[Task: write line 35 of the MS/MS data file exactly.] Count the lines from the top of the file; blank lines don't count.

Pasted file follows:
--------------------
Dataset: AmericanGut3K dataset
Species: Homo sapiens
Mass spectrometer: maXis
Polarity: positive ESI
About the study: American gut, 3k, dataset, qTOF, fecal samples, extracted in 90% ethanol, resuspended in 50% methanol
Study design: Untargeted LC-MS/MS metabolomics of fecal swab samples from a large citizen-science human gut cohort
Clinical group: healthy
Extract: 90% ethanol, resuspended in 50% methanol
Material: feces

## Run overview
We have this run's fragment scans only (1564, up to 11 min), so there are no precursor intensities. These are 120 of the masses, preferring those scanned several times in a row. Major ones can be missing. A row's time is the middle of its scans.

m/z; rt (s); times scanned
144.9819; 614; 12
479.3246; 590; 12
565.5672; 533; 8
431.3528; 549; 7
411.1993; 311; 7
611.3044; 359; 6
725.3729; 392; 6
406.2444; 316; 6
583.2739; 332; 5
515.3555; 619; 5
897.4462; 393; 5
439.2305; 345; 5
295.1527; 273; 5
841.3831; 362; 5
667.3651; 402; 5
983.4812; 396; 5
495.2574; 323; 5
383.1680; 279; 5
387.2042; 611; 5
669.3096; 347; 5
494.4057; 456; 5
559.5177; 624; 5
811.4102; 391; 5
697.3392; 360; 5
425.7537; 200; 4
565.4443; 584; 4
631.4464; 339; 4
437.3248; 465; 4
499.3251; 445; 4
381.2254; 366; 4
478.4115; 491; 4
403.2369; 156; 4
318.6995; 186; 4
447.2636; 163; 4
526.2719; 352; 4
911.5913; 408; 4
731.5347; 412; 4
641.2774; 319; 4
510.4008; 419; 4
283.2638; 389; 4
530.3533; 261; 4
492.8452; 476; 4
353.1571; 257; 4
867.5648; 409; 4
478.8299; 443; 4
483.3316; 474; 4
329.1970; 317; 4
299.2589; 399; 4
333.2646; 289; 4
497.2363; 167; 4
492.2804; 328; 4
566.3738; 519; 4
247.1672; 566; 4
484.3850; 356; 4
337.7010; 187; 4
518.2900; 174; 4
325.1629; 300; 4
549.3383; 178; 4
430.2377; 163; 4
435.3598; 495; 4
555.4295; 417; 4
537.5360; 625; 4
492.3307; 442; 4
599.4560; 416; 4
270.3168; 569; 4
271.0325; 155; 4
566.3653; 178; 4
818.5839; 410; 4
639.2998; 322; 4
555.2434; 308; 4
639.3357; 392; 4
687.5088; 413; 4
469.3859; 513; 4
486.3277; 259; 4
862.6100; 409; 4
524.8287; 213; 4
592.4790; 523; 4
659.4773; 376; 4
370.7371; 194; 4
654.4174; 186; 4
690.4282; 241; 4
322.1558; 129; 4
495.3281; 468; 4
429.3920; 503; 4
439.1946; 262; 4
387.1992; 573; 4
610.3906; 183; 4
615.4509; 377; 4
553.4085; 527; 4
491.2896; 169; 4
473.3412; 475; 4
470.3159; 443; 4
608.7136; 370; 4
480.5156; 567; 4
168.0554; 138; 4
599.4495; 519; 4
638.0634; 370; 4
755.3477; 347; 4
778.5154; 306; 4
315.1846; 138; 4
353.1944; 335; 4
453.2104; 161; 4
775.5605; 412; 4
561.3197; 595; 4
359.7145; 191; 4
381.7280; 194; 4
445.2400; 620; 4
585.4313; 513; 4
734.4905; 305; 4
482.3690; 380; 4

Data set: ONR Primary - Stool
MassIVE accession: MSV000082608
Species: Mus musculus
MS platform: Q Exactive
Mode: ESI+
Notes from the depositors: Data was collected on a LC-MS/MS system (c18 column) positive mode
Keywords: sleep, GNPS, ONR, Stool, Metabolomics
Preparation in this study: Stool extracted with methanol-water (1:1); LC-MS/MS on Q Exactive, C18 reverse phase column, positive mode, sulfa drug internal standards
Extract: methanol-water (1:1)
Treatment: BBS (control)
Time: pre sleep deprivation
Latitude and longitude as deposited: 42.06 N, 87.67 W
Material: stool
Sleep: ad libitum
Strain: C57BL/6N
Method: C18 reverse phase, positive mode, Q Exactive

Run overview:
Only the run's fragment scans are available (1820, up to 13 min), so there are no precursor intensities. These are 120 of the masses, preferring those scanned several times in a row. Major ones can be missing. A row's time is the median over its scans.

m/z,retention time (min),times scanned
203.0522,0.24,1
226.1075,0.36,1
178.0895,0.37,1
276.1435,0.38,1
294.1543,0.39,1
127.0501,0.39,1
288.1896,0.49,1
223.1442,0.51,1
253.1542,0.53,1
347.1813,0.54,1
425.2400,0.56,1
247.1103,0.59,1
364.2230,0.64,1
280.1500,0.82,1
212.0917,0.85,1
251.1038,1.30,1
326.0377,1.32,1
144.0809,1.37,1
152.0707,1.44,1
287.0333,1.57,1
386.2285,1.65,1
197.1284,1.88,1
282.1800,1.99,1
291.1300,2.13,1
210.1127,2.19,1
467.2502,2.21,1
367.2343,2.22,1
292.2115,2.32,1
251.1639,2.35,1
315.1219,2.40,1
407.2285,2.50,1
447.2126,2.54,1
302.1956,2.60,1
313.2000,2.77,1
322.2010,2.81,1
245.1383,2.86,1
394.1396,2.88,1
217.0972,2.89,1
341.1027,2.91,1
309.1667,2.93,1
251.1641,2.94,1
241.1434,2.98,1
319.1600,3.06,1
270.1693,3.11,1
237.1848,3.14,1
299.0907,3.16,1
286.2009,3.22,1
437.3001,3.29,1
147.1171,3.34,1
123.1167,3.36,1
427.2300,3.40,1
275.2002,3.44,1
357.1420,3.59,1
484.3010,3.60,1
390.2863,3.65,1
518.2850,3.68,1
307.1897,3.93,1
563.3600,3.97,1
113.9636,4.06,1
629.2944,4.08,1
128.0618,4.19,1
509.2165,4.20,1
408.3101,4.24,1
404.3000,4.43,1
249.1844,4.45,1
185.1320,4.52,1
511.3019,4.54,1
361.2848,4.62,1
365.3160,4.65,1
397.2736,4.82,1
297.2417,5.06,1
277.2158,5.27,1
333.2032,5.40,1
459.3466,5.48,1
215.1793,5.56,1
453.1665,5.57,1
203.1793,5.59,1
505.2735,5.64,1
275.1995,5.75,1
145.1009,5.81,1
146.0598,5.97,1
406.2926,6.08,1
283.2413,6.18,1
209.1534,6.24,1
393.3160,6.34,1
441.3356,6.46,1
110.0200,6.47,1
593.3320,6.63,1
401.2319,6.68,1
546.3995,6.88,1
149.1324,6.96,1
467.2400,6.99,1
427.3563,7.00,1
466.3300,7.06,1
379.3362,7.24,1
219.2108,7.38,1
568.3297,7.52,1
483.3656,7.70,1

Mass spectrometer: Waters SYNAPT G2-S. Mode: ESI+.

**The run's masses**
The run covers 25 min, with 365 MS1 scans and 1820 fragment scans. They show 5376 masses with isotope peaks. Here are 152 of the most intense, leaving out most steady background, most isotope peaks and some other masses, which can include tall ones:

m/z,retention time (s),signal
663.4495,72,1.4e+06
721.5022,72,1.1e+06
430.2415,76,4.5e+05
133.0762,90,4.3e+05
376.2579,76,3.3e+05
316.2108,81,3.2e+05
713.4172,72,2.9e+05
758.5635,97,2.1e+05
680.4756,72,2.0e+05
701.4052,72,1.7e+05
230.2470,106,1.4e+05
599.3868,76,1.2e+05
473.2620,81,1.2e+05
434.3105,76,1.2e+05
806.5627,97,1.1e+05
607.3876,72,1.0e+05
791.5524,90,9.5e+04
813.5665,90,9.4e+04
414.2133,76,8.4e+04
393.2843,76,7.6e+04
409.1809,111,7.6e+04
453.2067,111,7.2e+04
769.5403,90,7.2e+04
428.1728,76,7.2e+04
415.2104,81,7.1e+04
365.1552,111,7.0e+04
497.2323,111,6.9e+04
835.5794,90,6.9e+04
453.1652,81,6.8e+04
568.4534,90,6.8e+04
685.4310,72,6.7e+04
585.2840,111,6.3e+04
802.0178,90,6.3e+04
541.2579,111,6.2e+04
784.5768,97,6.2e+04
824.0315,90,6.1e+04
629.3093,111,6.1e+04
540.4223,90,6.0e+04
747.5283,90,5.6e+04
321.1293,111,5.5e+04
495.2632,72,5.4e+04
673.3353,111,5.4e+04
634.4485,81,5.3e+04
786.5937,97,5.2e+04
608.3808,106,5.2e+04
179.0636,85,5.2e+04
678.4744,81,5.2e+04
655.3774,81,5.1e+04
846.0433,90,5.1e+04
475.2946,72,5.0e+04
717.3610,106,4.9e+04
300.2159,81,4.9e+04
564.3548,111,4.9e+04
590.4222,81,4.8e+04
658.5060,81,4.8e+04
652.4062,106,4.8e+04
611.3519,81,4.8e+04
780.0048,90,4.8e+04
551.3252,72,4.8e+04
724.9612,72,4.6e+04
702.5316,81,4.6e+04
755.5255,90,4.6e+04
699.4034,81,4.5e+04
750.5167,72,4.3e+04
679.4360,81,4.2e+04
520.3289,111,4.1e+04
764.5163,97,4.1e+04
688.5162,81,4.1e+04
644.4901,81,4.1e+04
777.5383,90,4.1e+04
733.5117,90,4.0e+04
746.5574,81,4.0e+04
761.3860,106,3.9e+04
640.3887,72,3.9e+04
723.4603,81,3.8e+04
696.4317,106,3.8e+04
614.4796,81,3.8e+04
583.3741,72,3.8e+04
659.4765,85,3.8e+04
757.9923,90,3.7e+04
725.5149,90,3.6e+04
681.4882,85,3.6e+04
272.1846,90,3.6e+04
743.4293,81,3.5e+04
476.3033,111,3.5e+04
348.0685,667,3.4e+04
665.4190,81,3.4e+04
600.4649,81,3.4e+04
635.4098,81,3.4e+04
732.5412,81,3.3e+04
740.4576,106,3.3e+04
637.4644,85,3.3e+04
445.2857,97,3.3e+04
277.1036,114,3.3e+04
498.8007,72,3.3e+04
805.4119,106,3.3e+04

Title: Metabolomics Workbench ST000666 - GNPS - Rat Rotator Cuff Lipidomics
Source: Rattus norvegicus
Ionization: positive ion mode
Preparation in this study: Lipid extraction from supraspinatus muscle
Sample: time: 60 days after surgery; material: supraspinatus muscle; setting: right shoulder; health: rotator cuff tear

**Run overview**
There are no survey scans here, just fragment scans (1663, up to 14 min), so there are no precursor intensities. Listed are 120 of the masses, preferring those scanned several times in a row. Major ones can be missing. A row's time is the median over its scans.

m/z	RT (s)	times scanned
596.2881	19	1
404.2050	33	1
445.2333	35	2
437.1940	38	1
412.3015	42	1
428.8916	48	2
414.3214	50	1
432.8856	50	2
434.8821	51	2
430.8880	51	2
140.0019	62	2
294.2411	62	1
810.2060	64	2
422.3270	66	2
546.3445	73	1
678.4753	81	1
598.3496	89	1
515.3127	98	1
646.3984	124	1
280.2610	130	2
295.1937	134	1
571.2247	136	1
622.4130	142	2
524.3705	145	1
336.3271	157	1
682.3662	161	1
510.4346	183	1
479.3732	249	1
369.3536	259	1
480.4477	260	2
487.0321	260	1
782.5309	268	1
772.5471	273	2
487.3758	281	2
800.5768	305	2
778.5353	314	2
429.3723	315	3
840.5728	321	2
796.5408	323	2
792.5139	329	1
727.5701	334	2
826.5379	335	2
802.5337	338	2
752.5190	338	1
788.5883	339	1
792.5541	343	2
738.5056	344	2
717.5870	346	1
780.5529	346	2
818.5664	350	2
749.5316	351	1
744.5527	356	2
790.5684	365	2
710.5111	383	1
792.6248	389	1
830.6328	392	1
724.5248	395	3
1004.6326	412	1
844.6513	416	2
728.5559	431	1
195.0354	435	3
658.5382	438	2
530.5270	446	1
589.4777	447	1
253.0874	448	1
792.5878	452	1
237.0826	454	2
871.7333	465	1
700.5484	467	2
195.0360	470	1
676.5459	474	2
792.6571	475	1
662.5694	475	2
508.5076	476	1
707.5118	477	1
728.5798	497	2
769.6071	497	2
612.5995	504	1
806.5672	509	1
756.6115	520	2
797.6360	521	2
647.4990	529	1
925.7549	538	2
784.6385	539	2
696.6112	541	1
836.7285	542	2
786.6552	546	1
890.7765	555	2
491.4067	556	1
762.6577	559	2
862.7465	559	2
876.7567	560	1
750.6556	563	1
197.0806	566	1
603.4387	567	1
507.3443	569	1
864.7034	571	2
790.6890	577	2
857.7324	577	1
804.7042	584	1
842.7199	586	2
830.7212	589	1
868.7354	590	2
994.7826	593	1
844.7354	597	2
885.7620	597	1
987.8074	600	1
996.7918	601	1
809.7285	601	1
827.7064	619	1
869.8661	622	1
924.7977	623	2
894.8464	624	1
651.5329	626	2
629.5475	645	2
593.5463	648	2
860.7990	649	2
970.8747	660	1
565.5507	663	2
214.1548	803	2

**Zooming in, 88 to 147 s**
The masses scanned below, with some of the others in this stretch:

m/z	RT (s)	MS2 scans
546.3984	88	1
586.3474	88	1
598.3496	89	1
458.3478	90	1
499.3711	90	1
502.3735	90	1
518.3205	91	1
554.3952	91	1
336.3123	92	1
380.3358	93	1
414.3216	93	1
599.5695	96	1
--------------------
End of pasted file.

811.4102; 391; 5